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TitleAN AFRICAN WOMAN ENTREPRENEUR: Lessons from the CEO of Uganda’s largest juice processing factory, Case Study No. 22
AuthorACBF
SubjectWomen and entrepreneuriaship
Date of Publication2016022
PublisherAfrican Community of Practice on Management for Development result at the African Capacity Building Foundation (ACBF)
Number of Pages7 pages
LanguageEnglish
Geographical CoverageUganda
KeywordsFood Processing Factory - Uganda, Women in Industry - Uganda
AbstractIn Africa, women are one of the continent’s greatest potentials to unlock economic growth. This is so given that they provide the majority of labour. Unfortunately, a traditionally male-dominated business environment in Africa is a barrier for most women to fully participate in the economy of their countries. Despite these challenges, a Ugandan woman has developed an entrepreneurial spirit and set up a successful business idea, showing that women have the capacity to succeed in business. Julian Adyeri Omalla has built a multi-million dollar drinks and food business and is the owner of Uganda’s largest juice processing factory, Delight Uganda Limited. With her strong determination and leadership, Julian is one of the major employers in Uganda and is also coordinating women’s farmer cooperatives. With an annual turnover of US$4million, her company owns 45% of the local market share for fruit juice. This story shows how women can overcome the gender barrier and transform their societies by building successful business activities. However, there remain some key challenges that require policy and decision maker’s attention in order to allow women to start and expand their businesses. The case study reveals the business opportunity that exists in the agribusiness sector in Africa and further discusses the persistent gender gap in African societies. It is recommended that gender gap is addressed adequately, for example, through better financial inclusion of women. In line with this, there is a need to build the capacities of African governments, to enable them to enter into strategic public-private partnerships that will mobilize more financial resources for female entrepreneurs. It is also important to develop capacity building programmes for women to equip them so that they can be able to capture financial resources and manage them efficiently. This case study further suggests the creation of agribusiness incubators to support female entrepreneurs from the idea stage to its implementation.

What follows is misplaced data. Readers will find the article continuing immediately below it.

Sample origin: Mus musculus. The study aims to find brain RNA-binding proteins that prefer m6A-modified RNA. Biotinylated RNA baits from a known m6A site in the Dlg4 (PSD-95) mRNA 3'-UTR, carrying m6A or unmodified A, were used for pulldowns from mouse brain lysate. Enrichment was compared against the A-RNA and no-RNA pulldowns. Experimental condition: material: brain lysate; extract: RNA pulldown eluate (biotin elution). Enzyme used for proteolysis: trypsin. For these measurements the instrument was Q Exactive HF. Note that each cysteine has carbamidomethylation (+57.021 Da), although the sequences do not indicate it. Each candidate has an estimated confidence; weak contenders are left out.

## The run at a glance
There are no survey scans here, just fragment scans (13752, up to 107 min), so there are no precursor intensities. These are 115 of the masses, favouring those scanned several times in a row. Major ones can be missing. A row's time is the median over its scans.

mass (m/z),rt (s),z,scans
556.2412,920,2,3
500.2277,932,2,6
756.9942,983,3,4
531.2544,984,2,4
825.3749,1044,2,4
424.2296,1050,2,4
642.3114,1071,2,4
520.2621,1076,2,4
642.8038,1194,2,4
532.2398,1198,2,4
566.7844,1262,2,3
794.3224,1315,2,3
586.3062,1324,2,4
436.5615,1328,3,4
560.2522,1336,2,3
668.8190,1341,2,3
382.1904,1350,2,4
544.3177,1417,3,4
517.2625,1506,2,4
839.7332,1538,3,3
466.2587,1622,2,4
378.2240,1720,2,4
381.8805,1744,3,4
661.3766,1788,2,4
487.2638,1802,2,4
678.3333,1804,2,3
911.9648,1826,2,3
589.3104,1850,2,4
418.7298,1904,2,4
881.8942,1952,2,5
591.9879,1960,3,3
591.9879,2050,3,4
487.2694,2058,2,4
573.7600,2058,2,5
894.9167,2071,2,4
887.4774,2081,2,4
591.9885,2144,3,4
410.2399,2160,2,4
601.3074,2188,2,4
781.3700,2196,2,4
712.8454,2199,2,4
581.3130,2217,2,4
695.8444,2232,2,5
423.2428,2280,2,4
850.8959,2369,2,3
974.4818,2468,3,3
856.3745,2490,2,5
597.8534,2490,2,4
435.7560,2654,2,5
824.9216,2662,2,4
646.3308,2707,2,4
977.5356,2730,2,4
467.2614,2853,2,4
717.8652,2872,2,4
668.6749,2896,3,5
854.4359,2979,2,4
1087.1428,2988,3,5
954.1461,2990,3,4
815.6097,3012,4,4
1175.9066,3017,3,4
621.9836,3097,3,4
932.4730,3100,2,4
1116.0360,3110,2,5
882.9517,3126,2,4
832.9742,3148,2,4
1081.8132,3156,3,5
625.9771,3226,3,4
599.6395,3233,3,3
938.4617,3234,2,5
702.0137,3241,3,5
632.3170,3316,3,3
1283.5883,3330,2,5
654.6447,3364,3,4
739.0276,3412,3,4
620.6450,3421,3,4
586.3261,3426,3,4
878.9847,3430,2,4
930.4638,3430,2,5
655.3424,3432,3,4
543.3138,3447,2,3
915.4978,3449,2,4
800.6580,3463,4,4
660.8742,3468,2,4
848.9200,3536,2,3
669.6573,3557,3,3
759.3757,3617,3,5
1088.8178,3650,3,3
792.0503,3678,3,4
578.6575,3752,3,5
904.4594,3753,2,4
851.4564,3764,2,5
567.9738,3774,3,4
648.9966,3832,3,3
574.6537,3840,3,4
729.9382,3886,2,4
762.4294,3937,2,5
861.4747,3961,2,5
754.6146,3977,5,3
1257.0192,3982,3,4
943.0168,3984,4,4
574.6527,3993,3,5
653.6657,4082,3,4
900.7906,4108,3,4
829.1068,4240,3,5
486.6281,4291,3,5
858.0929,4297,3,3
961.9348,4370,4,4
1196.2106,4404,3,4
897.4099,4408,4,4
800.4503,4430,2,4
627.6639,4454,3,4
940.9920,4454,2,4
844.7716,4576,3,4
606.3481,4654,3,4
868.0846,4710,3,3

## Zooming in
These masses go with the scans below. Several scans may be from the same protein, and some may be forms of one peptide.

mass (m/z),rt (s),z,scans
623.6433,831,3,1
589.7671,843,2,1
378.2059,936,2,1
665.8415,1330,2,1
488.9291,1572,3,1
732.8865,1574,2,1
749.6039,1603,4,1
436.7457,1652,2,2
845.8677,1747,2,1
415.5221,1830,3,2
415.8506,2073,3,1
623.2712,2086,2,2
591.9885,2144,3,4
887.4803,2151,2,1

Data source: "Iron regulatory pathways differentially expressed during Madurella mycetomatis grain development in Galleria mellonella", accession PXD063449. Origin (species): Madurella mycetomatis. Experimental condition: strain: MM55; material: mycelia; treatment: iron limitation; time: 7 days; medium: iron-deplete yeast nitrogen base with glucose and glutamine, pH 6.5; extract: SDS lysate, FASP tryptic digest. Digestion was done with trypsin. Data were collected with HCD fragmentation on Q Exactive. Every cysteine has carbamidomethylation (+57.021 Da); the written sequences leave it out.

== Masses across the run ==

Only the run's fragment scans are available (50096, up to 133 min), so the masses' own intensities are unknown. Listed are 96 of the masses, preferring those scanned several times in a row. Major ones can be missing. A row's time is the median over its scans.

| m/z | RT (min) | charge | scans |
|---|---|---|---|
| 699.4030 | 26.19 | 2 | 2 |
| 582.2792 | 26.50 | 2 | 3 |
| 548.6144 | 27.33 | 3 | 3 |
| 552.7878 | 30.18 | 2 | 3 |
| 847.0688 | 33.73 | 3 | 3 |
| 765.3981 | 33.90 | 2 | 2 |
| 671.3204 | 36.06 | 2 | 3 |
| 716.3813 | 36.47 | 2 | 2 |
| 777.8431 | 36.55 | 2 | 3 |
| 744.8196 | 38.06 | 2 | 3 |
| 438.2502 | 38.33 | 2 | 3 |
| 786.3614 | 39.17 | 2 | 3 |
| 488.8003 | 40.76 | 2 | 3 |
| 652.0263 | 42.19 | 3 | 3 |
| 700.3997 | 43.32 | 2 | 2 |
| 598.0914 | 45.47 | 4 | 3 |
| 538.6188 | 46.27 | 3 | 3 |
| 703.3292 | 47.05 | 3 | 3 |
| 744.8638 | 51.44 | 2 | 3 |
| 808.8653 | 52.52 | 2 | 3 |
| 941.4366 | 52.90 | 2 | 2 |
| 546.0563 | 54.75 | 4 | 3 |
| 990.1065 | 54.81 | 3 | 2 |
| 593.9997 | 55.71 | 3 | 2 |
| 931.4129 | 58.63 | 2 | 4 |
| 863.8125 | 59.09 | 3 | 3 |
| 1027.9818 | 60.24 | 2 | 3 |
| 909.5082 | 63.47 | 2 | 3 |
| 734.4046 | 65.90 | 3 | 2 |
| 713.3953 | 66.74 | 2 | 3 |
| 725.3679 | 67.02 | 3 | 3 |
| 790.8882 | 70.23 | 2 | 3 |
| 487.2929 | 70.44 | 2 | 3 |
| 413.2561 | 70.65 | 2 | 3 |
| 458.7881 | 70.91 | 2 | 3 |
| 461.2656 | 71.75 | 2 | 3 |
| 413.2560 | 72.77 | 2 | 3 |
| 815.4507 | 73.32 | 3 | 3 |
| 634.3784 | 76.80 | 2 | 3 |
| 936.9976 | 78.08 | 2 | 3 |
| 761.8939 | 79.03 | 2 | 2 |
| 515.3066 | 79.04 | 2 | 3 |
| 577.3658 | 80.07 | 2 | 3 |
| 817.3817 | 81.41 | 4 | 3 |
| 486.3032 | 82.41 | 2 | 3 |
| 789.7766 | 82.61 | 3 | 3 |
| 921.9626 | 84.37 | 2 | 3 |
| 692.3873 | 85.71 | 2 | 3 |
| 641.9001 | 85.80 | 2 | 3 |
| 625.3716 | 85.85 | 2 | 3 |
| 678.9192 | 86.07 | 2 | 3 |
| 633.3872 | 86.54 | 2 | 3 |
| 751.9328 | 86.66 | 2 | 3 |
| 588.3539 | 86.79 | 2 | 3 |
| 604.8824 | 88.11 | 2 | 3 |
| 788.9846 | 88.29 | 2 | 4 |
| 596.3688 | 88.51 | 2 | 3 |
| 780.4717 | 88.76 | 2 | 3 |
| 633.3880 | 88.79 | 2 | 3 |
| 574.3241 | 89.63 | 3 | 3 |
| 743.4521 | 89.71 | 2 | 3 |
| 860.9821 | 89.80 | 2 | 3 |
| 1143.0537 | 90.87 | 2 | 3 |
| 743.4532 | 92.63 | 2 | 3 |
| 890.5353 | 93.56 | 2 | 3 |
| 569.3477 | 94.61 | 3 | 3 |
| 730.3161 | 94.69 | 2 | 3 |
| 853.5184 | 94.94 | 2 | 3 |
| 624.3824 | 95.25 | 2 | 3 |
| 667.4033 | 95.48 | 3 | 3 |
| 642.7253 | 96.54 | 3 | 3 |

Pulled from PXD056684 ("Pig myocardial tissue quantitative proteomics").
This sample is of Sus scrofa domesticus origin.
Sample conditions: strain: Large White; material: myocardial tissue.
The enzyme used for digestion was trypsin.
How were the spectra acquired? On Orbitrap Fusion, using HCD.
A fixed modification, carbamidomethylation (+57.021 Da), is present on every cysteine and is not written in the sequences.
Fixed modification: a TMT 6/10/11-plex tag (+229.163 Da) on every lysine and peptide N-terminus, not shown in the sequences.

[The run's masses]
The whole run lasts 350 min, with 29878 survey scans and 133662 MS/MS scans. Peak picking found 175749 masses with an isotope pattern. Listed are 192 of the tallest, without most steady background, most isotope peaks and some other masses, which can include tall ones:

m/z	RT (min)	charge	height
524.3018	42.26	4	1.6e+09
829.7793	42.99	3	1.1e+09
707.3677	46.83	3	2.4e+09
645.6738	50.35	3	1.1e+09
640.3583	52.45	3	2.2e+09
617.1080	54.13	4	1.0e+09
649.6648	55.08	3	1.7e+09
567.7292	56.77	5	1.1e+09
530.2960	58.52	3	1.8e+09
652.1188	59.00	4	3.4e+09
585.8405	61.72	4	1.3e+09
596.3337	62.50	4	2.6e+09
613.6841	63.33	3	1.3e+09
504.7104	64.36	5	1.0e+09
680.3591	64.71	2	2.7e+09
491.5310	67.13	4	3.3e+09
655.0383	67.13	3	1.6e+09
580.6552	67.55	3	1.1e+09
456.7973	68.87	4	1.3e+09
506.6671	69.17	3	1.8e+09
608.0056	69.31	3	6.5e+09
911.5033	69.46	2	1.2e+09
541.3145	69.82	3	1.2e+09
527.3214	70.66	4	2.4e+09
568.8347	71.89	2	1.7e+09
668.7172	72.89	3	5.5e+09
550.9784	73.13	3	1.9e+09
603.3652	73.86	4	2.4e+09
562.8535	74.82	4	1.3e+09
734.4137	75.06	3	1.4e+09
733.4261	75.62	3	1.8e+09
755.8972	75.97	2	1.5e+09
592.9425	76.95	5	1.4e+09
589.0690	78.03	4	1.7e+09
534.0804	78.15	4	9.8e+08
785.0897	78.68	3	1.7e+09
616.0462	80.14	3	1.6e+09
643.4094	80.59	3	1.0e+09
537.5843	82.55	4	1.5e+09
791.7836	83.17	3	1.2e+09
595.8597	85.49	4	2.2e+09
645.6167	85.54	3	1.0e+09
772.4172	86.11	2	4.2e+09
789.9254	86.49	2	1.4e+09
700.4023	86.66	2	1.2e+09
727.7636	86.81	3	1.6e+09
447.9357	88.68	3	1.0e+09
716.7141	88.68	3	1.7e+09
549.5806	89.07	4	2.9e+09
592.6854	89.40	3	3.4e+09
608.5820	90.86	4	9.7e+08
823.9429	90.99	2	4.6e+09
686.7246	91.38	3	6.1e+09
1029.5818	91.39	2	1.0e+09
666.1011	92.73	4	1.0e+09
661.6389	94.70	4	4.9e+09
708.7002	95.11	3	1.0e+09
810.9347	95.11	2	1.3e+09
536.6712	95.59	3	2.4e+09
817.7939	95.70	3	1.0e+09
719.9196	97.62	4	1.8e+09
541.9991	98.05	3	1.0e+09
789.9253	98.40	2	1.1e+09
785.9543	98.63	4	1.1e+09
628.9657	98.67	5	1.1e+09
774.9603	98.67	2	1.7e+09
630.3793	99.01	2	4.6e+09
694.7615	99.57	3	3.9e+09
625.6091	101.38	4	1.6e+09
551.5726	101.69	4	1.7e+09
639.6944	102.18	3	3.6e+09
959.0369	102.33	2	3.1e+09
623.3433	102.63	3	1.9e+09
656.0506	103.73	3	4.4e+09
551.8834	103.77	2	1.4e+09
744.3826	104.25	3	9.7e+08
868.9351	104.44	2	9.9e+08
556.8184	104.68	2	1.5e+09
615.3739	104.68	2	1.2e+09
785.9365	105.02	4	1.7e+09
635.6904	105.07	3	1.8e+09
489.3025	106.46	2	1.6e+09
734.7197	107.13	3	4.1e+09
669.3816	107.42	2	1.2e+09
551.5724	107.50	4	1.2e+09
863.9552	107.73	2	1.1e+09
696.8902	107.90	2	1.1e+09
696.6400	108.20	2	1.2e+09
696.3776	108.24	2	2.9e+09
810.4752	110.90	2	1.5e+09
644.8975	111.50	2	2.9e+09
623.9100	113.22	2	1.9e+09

Copyright HolderAfrican Community of Practice (AfCoP)
Copyright URLhttp://www.acbf-pact.org
Filesize561144 MB
File FormatPDF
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